United Nations Department of Economic and Social Affairs Sustainable Development

Major Group: Indigenous Peoples

Science, Technology and Innovation, Knowledge-sharing and Capacity-building Submitted by Roberto Múkaro Borrero, International Indian Treaty Council on behalf Indigenous Peoples Major Group Open Working Group on Sustainable Development, Morning session 12/09/2013
Greetings Mr. Chair, on behalf of the Indigenous Peoples Major Group, I appreciate this opportunity to share these comments on Science, Technology and Innovation (STI), Knowledge-sharing and Capacity-building. It is our understanding that the pivotal importance of STI, Knowledge-sharing and Capacity building for eradicating poverty and achieving sustainable development was confirmed at the Rio+20 Conference and the 2013 ECOSOC Annual Ministerial Review. We also note that while research and innovation is becoming “increasingly open, collaborative and international, access to the benefits of STI and knowledge remains inequitably distributed” within and among countries and peoples. In addition, the technological gap between developing and developed countries remains a stark reality. As Indigenous Peoples are verifiably among the most vulnerable and marginalized peoples on the planet, and on the frontlines of Climate Change, we are well aware that the world is rapidly approaching, and in some cases already exceeding, planetary boundaries. Mr. Chair, there is clearly a disconnect between policy-makers, technical experts, and Indigenous and local communities with regard to generating, sharing and utilizing scientific knowledge, as well as between scientific knowledge production systems and other knowledge systems. This is unacceptable especially as the world community urgently needs to mobilize to face the serious global challenges that we know lie ahead. Indeed, the integration of scientific with indigenous and local knowledge must be a part of policies and programmes to protect and manage natural resources in an environmentally and economically sustainable, culturally appropriate manner.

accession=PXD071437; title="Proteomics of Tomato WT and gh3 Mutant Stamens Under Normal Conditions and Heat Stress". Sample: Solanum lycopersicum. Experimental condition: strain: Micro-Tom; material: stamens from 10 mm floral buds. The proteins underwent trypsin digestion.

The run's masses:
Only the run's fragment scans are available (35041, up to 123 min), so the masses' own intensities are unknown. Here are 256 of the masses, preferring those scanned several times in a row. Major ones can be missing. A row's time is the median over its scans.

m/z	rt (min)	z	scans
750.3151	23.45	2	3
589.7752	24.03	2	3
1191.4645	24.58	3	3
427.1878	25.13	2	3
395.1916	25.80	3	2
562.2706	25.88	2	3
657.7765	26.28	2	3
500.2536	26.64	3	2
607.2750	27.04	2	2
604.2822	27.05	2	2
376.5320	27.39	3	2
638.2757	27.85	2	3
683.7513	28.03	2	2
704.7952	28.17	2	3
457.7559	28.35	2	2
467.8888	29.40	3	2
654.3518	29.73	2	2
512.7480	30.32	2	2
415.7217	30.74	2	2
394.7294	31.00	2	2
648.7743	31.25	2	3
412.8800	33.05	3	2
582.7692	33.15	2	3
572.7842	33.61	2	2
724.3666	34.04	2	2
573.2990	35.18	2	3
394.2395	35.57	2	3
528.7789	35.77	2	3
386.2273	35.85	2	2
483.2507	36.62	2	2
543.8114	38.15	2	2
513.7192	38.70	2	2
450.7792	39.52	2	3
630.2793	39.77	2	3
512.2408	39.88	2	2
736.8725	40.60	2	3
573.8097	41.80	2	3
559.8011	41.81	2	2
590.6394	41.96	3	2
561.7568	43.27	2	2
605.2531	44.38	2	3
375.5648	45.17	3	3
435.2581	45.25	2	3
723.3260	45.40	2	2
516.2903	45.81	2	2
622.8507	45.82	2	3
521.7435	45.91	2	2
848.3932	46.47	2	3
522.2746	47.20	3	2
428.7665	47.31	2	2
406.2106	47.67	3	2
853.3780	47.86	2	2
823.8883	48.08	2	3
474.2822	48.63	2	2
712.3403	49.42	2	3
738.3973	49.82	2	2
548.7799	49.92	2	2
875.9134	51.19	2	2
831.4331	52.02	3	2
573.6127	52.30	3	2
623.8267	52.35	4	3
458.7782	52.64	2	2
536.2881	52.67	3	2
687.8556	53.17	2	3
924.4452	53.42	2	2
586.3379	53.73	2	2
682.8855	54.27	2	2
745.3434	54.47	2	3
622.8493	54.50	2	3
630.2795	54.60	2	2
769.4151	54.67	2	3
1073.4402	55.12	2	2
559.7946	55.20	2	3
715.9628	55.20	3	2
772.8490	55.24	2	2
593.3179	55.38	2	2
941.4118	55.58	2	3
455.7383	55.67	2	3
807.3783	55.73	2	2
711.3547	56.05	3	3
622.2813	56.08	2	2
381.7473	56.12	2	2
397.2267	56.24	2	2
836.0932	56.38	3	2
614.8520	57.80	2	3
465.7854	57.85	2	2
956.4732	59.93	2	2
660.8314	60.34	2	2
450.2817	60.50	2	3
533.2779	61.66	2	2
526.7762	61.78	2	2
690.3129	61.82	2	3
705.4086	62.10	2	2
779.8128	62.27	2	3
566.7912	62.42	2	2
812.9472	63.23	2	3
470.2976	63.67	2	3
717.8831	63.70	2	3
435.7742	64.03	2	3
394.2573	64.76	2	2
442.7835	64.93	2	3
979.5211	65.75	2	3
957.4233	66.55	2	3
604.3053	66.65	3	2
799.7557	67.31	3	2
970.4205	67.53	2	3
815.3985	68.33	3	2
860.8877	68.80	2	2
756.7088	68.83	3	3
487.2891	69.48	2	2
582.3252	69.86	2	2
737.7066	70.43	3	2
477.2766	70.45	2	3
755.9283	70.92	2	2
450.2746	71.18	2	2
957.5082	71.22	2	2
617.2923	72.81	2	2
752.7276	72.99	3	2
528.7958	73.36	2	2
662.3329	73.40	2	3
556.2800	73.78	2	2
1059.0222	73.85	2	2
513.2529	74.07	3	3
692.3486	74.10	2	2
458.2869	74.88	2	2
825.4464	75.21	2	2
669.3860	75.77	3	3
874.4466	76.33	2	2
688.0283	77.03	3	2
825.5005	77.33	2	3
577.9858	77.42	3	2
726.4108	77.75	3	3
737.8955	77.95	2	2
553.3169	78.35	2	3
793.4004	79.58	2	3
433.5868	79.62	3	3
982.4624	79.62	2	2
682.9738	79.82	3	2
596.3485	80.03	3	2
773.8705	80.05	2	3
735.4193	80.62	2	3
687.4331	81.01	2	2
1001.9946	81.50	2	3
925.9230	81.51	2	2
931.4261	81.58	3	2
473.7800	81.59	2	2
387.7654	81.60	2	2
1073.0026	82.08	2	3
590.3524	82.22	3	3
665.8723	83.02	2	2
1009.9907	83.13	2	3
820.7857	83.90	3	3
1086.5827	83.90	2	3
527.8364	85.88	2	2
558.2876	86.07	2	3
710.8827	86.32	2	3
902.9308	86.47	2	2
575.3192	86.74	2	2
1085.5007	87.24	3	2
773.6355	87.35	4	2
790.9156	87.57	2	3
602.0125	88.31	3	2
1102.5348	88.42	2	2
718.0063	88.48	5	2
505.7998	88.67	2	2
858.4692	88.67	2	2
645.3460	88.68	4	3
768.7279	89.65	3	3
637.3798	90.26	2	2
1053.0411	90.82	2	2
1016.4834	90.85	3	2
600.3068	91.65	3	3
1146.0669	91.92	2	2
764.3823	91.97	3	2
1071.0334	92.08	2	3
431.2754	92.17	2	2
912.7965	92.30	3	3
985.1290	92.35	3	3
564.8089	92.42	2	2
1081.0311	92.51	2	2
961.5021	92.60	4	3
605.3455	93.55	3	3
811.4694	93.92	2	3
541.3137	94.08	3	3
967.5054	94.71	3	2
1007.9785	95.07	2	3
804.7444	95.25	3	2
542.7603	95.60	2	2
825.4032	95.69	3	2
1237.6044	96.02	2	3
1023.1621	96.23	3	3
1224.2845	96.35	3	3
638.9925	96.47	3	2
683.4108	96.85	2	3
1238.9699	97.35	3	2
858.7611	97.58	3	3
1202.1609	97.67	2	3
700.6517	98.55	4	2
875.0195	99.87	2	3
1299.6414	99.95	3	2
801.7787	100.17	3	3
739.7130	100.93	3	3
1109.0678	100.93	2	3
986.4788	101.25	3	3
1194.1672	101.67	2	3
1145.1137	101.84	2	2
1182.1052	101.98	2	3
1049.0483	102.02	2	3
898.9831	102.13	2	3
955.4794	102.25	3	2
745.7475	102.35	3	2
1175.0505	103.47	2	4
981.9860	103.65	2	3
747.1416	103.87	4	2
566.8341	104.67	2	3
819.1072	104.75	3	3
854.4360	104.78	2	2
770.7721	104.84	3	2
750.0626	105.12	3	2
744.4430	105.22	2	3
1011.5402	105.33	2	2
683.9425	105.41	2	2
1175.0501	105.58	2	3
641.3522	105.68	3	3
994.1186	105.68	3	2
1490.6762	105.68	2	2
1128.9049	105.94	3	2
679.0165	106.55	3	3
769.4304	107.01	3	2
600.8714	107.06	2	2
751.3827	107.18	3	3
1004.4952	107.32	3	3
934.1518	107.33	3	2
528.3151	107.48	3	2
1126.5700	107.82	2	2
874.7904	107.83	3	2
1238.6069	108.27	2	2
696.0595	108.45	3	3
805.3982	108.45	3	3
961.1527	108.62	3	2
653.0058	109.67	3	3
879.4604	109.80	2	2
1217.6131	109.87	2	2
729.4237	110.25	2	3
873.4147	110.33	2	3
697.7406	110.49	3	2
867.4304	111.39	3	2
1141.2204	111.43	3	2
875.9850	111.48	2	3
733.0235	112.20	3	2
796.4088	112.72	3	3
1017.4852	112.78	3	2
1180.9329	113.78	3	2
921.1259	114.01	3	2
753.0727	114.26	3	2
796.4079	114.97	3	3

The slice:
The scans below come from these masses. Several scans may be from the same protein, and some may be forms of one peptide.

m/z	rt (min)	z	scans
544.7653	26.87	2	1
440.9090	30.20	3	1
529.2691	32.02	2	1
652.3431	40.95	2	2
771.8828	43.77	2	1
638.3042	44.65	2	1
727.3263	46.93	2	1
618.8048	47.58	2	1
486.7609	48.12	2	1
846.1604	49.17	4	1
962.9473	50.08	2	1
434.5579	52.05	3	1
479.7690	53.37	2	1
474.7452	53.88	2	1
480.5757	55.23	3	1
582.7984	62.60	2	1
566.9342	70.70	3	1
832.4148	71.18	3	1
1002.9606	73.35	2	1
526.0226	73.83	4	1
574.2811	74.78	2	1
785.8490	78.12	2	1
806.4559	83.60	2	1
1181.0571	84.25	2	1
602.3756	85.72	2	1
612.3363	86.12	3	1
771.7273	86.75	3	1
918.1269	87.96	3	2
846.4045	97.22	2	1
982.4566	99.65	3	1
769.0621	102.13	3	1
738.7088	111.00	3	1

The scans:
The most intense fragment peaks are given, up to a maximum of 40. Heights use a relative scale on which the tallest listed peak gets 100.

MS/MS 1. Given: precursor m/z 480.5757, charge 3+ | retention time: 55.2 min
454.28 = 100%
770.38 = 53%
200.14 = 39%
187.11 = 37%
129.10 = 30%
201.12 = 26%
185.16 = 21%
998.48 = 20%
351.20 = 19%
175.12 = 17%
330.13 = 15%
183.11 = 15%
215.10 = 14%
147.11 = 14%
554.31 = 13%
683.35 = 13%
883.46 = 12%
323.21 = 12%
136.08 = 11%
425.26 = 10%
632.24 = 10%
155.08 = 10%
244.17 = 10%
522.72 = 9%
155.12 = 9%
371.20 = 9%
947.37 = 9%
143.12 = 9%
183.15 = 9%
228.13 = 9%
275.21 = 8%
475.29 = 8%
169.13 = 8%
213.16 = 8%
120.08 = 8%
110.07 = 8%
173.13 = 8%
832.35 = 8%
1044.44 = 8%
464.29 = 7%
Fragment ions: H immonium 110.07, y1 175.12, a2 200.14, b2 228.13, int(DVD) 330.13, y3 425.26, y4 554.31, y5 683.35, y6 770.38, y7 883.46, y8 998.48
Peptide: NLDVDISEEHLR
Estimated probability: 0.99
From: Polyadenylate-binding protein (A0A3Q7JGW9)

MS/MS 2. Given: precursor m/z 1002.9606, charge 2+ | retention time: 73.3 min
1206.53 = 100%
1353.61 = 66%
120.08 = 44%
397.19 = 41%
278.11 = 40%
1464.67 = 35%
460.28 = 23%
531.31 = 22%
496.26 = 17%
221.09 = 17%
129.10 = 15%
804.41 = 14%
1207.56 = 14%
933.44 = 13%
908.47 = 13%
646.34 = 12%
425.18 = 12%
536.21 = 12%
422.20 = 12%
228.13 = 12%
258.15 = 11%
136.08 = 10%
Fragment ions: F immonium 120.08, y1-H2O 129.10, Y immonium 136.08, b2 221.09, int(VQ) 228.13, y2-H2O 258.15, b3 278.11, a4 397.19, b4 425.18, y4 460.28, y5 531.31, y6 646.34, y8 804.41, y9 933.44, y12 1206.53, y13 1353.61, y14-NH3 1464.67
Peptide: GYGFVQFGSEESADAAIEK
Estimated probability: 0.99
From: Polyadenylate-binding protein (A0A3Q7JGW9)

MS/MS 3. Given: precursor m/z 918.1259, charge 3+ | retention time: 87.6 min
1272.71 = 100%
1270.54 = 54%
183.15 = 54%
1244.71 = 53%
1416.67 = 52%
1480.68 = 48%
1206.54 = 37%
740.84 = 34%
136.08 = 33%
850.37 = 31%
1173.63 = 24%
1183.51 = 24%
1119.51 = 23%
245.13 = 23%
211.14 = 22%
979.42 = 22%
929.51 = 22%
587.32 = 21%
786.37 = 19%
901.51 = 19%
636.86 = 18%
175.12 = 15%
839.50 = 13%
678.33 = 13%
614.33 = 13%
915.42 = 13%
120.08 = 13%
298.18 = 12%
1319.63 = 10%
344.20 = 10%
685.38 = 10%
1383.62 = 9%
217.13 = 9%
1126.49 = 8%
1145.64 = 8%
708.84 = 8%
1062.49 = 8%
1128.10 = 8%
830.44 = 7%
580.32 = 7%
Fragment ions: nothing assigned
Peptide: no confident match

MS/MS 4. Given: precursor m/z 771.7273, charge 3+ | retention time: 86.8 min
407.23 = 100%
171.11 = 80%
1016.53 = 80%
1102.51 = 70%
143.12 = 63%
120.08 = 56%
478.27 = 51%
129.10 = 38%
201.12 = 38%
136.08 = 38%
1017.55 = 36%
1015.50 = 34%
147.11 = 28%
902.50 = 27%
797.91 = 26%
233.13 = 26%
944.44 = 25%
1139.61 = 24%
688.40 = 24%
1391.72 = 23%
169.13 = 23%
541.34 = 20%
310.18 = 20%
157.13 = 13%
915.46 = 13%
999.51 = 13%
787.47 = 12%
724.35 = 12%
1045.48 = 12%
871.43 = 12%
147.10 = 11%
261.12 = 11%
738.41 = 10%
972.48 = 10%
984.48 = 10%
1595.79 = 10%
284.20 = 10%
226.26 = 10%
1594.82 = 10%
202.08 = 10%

This is precisely why the Rio + 20 Indigenous Peoples’ International Declaration on Sustainable Development and Self-Determination emphasized three core elements and priorities for Sustainable Development for Indigenous Peoples including: 1) Culture as a fundamental dimension of Sustainable Development;
2) Full exercise of the human and collective rights of Indigenous Peoples; and 3) Strengthening diverse local economies and territorial management. With this in mind, we call upon the OWG to integrate these priorities in the outcome of this process, which seeks to identify goals and strategies in relation to the post-2015 Development Agenda.
Mr. Chair, human rights based, multidisciplinary, integrated, and culturally-sensitive approaches, as well as consistent life cycle thinking and long-term perspectives in the STI frameworks and policies of countries, especially those of developing countries, and emerging economies are key to building the necessary knowledge for sustainable development at all levels. Finally, with regard to technology, and Information and Communications Technology in particular, we would like to draw your attention to a recent report commissioned by UNESCO entitled “Indigenous Peoples, WSIS, and Emerging Uses of ICTs.” This report was endorsed by Indigenous Peoples attending the WSIS + 10 session earlier this year and contains seven relevant recommendations, congruent with the United Nations Declaration on the Rights of Indigenous Peoples and supported by other international instruments. The overarching principle of these recommendations is premised on the full and effective participation of Indigenous Peoples at all stages of strategy and programme development, as well as in implementation, evaluation, and monitoring. We urge the OWG to also consider incorporating these recommendations within this process. Hahom/Thank you. Contact: mukaro@uctp.org
TST Issues Brief: Science, Technology and Innovation, Knowledge-sharing and Capacity-building See http://www.tebtebba.org/index.php/content/220-indigenous-peoples-releas… See http://unesdoc.unesco.org/images/0021/002197/219743e.pdf